The second alleged rape occurred some months later, when Katsav told Aleph that he wanted to meet her in a Jerusalem hotel to review work materials in the lobby. When she arrived, "the accused drew close to the plaintiff, pushed her on to the bed and, although she resisted, stripped off her pants and her underwear in one pull. Aleph resisted having sex with the accused, but he did not listen to her requests or to her attempts to resist, in which she requested that he cease. The accused lay on top of the plaintiff while holding her, and although she tried to push him off with her hands, he inserted his sexual organ into her sexual organ while trying to calm her by saying, 'Calm down, you'll enjoy it,'" prosecutors wrote.
Hay and Lamed from Beit Hanassi were both sexually harassed on multiple occasions in the presidential offices, prosecutors plan to say in court.
According to the indictment, in a number of instances following work-related meetings, Katsav accompanied Hay to the door of his office, "and before she left the office, he grabbed her in a long embrace" - each time for 10 seconds - while pressing his body against hers.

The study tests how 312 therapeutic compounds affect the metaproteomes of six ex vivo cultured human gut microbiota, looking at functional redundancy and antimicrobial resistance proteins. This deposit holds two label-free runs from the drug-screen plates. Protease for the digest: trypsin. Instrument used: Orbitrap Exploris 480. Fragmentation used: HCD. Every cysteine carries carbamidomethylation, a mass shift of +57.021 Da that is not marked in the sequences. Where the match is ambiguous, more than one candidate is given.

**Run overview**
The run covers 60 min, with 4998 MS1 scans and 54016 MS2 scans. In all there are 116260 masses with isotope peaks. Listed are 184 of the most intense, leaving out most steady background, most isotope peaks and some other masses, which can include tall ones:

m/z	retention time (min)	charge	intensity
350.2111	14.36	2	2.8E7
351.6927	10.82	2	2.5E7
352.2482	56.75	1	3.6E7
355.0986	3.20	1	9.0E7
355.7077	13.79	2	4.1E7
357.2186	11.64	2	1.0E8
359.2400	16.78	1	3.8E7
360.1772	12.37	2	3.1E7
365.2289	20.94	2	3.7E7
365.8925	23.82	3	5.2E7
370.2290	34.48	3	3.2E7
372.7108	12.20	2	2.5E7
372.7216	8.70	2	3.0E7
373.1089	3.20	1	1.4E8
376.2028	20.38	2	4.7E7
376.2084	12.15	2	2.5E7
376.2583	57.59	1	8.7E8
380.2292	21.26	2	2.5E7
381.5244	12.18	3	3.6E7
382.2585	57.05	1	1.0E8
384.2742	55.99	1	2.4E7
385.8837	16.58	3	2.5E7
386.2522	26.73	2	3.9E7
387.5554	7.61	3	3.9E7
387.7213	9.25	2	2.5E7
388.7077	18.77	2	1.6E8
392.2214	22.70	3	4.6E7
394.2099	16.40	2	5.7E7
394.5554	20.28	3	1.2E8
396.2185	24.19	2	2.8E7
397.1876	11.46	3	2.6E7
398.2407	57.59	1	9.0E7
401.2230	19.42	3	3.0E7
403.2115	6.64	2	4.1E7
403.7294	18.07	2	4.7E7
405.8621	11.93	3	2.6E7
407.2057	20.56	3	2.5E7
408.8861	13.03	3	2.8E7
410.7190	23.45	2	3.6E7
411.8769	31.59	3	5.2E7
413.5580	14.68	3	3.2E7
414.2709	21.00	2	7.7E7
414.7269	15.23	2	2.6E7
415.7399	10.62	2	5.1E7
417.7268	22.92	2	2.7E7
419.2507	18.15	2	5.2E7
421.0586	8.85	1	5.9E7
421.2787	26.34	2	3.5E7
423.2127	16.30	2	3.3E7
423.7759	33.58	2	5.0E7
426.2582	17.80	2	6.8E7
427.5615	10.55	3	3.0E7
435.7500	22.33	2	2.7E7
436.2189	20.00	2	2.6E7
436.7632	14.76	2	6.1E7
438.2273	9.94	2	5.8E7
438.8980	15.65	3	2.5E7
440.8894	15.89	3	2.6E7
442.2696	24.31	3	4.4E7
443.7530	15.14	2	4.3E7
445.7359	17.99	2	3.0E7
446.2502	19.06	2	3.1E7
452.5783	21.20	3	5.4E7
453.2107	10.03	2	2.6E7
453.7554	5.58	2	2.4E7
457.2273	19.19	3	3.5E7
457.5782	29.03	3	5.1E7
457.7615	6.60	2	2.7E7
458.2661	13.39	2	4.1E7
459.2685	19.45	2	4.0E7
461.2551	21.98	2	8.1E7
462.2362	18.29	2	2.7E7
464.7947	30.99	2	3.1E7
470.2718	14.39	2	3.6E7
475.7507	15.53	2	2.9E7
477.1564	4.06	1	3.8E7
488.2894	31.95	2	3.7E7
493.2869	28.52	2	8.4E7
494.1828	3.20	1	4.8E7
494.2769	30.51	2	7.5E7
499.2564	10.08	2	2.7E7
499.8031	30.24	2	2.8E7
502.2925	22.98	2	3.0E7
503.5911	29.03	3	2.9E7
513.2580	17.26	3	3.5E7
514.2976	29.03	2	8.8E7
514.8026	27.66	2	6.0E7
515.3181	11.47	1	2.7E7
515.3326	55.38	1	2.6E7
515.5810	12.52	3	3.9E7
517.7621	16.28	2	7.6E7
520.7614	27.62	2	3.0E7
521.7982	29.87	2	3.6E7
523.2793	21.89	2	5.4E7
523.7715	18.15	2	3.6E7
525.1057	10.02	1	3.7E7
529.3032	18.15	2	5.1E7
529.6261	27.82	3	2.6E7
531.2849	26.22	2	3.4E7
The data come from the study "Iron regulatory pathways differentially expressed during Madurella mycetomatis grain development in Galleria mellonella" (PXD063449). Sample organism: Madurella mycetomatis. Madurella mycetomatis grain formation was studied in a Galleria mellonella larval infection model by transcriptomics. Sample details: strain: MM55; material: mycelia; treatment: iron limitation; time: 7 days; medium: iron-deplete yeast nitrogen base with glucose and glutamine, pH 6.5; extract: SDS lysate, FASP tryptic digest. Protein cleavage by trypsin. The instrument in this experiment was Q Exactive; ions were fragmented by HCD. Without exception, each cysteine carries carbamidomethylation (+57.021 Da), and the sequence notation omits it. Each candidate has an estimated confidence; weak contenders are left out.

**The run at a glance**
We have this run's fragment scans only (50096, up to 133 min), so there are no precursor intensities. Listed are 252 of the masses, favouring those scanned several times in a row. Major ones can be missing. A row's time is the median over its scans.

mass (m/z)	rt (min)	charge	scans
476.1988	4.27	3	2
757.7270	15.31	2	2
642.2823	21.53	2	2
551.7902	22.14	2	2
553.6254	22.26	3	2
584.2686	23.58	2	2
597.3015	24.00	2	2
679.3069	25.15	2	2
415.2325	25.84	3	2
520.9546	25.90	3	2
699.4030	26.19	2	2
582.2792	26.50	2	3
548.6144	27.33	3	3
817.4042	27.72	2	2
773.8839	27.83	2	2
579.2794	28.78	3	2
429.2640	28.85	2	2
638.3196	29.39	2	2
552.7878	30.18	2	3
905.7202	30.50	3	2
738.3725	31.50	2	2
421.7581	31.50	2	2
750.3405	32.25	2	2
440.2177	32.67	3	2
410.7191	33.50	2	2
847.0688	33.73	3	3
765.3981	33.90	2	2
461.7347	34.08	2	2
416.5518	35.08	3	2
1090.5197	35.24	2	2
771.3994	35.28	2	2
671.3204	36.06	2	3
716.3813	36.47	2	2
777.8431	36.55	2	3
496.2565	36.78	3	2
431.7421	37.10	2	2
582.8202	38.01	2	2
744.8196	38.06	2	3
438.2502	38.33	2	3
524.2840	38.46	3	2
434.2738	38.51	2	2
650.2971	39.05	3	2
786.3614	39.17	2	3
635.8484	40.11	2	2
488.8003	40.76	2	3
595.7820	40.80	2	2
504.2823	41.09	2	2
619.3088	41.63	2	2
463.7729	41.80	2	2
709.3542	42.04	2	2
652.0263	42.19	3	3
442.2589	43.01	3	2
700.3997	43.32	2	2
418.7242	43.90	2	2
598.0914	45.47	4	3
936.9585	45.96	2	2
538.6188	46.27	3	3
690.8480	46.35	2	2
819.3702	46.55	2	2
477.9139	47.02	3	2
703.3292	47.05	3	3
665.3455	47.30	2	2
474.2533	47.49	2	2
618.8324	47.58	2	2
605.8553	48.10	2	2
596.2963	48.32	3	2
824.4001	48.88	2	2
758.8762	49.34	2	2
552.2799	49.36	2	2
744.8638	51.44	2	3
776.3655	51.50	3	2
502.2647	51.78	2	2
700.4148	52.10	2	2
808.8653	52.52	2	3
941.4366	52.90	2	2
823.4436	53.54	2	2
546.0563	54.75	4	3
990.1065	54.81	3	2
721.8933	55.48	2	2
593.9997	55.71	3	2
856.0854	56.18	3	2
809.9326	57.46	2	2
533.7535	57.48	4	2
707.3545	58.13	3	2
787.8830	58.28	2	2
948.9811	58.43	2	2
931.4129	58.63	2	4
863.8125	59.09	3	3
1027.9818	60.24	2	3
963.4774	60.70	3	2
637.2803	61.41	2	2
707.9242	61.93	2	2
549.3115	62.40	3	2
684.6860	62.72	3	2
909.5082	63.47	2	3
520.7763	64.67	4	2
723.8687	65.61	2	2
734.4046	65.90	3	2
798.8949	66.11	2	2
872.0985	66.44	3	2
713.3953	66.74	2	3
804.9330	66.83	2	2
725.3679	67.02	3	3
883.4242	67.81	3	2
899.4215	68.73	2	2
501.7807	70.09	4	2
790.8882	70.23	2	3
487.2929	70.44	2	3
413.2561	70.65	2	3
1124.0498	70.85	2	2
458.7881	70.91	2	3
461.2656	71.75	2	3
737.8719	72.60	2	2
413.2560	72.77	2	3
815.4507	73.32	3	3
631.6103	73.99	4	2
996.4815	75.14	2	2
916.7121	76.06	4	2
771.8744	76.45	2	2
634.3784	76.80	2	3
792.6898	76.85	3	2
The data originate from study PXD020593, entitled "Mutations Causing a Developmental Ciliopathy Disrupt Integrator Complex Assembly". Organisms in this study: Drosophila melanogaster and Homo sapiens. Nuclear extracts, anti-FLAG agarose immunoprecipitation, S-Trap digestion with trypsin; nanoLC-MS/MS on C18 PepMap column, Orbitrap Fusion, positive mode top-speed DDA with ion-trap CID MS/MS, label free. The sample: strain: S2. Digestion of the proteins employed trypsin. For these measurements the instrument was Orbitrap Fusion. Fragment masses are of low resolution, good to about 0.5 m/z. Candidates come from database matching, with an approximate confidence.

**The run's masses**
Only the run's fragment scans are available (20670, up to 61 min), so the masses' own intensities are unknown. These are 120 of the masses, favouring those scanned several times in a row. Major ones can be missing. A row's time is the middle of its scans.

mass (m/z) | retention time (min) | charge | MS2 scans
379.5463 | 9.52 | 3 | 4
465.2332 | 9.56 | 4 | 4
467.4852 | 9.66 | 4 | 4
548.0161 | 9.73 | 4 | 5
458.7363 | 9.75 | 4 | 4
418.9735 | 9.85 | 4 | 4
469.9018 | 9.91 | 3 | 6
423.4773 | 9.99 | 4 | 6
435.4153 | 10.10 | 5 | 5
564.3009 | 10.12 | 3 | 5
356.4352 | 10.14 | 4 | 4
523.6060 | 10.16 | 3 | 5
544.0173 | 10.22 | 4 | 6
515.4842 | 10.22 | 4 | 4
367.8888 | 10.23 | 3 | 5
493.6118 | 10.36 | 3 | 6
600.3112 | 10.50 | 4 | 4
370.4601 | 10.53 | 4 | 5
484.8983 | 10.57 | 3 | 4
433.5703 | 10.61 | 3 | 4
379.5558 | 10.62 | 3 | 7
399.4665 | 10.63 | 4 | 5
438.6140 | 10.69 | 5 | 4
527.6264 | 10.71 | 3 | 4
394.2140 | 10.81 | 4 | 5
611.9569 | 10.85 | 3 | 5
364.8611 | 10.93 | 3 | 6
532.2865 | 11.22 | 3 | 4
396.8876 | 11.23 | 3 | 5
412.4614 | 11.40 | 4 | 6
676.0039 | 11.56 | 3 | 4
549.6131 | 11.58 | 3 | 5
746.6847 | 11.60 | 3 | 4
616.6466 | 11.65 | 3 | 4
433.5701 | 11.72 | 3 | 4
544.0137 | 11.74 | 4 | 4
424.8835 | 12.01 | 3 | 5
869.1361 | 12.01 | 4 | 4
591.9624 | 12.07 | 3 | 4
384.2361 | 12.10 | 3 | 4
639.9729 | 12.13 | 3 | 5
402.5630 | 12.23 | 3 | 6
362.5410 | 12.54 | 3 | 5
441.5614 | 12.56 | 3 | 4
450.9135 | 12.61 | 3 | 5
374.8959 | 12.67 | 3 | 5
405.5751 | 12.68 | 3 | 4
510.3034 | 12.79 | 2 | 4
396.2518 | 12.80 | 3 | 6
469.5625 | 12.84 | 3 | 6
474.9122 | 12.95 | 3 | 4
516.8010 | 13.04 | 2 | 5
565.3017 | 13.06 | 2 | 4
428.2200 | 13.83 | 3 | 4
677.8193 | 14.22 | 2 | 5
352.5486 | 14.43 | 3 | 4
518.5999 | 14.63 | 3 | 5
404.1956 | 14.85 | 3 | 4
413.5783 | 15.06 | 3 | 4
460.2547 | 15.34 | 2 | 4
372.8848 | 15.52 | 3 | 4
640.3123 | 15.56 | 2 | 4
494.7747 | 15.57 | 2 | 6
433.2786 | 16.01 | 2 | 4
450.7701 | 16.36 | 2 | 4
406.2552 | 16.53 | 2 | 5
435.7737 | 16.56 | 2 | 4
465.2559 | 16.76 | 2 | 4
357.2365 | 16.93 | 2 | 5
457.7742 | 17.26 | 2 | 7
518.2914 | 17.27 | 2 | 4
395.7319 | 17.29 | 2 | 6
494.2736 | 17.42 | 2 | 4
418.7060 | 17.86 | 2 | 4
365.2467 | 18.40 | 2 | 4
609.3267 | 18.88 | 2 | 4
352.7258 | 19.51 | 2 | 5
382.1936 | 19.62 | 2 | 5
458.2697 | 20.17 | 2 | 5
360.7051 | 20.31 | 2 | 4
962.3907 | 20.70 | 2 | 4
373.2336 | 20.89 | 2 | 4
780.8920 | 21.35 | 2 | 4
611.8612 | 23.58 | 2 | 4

On two separate instances, the indictment states, Hay told him to stop the embraces, but they continued, as did verbal abuse "focusing on her sexuality."
Katsav is also charged with committing indecent acts and sexual harassment while taking advantage of working relationships against Lamed, who was also employed at Beit Hanassi. At one point, he allegedly slapped her cheek, and while the two were working on plans for his 2005 birthday celebrations, he allegedly asked her probing personal questions.
After the birthday celebration, Katsav allegedly hugged her, and in doing so, "pressed his body against hers and placed his face near her neck, as if to smell her in order to receive sexual stimulus."
According to the indictment, Lamed was "shocked and frightened by the accused's actions and left the office crying."
A similar incident occurred at a later occasion, prosecutors say.
Katsav has also been charged with attempting to intimidate Lamed, later allegedly calling her to his office and asking her whether she remembered the events of his birthday. When she responded that she did not, "in order to influence the plaintiff to match her version of events to his, he said that at that time, he had kissed her but did it in gratitude for her hard work."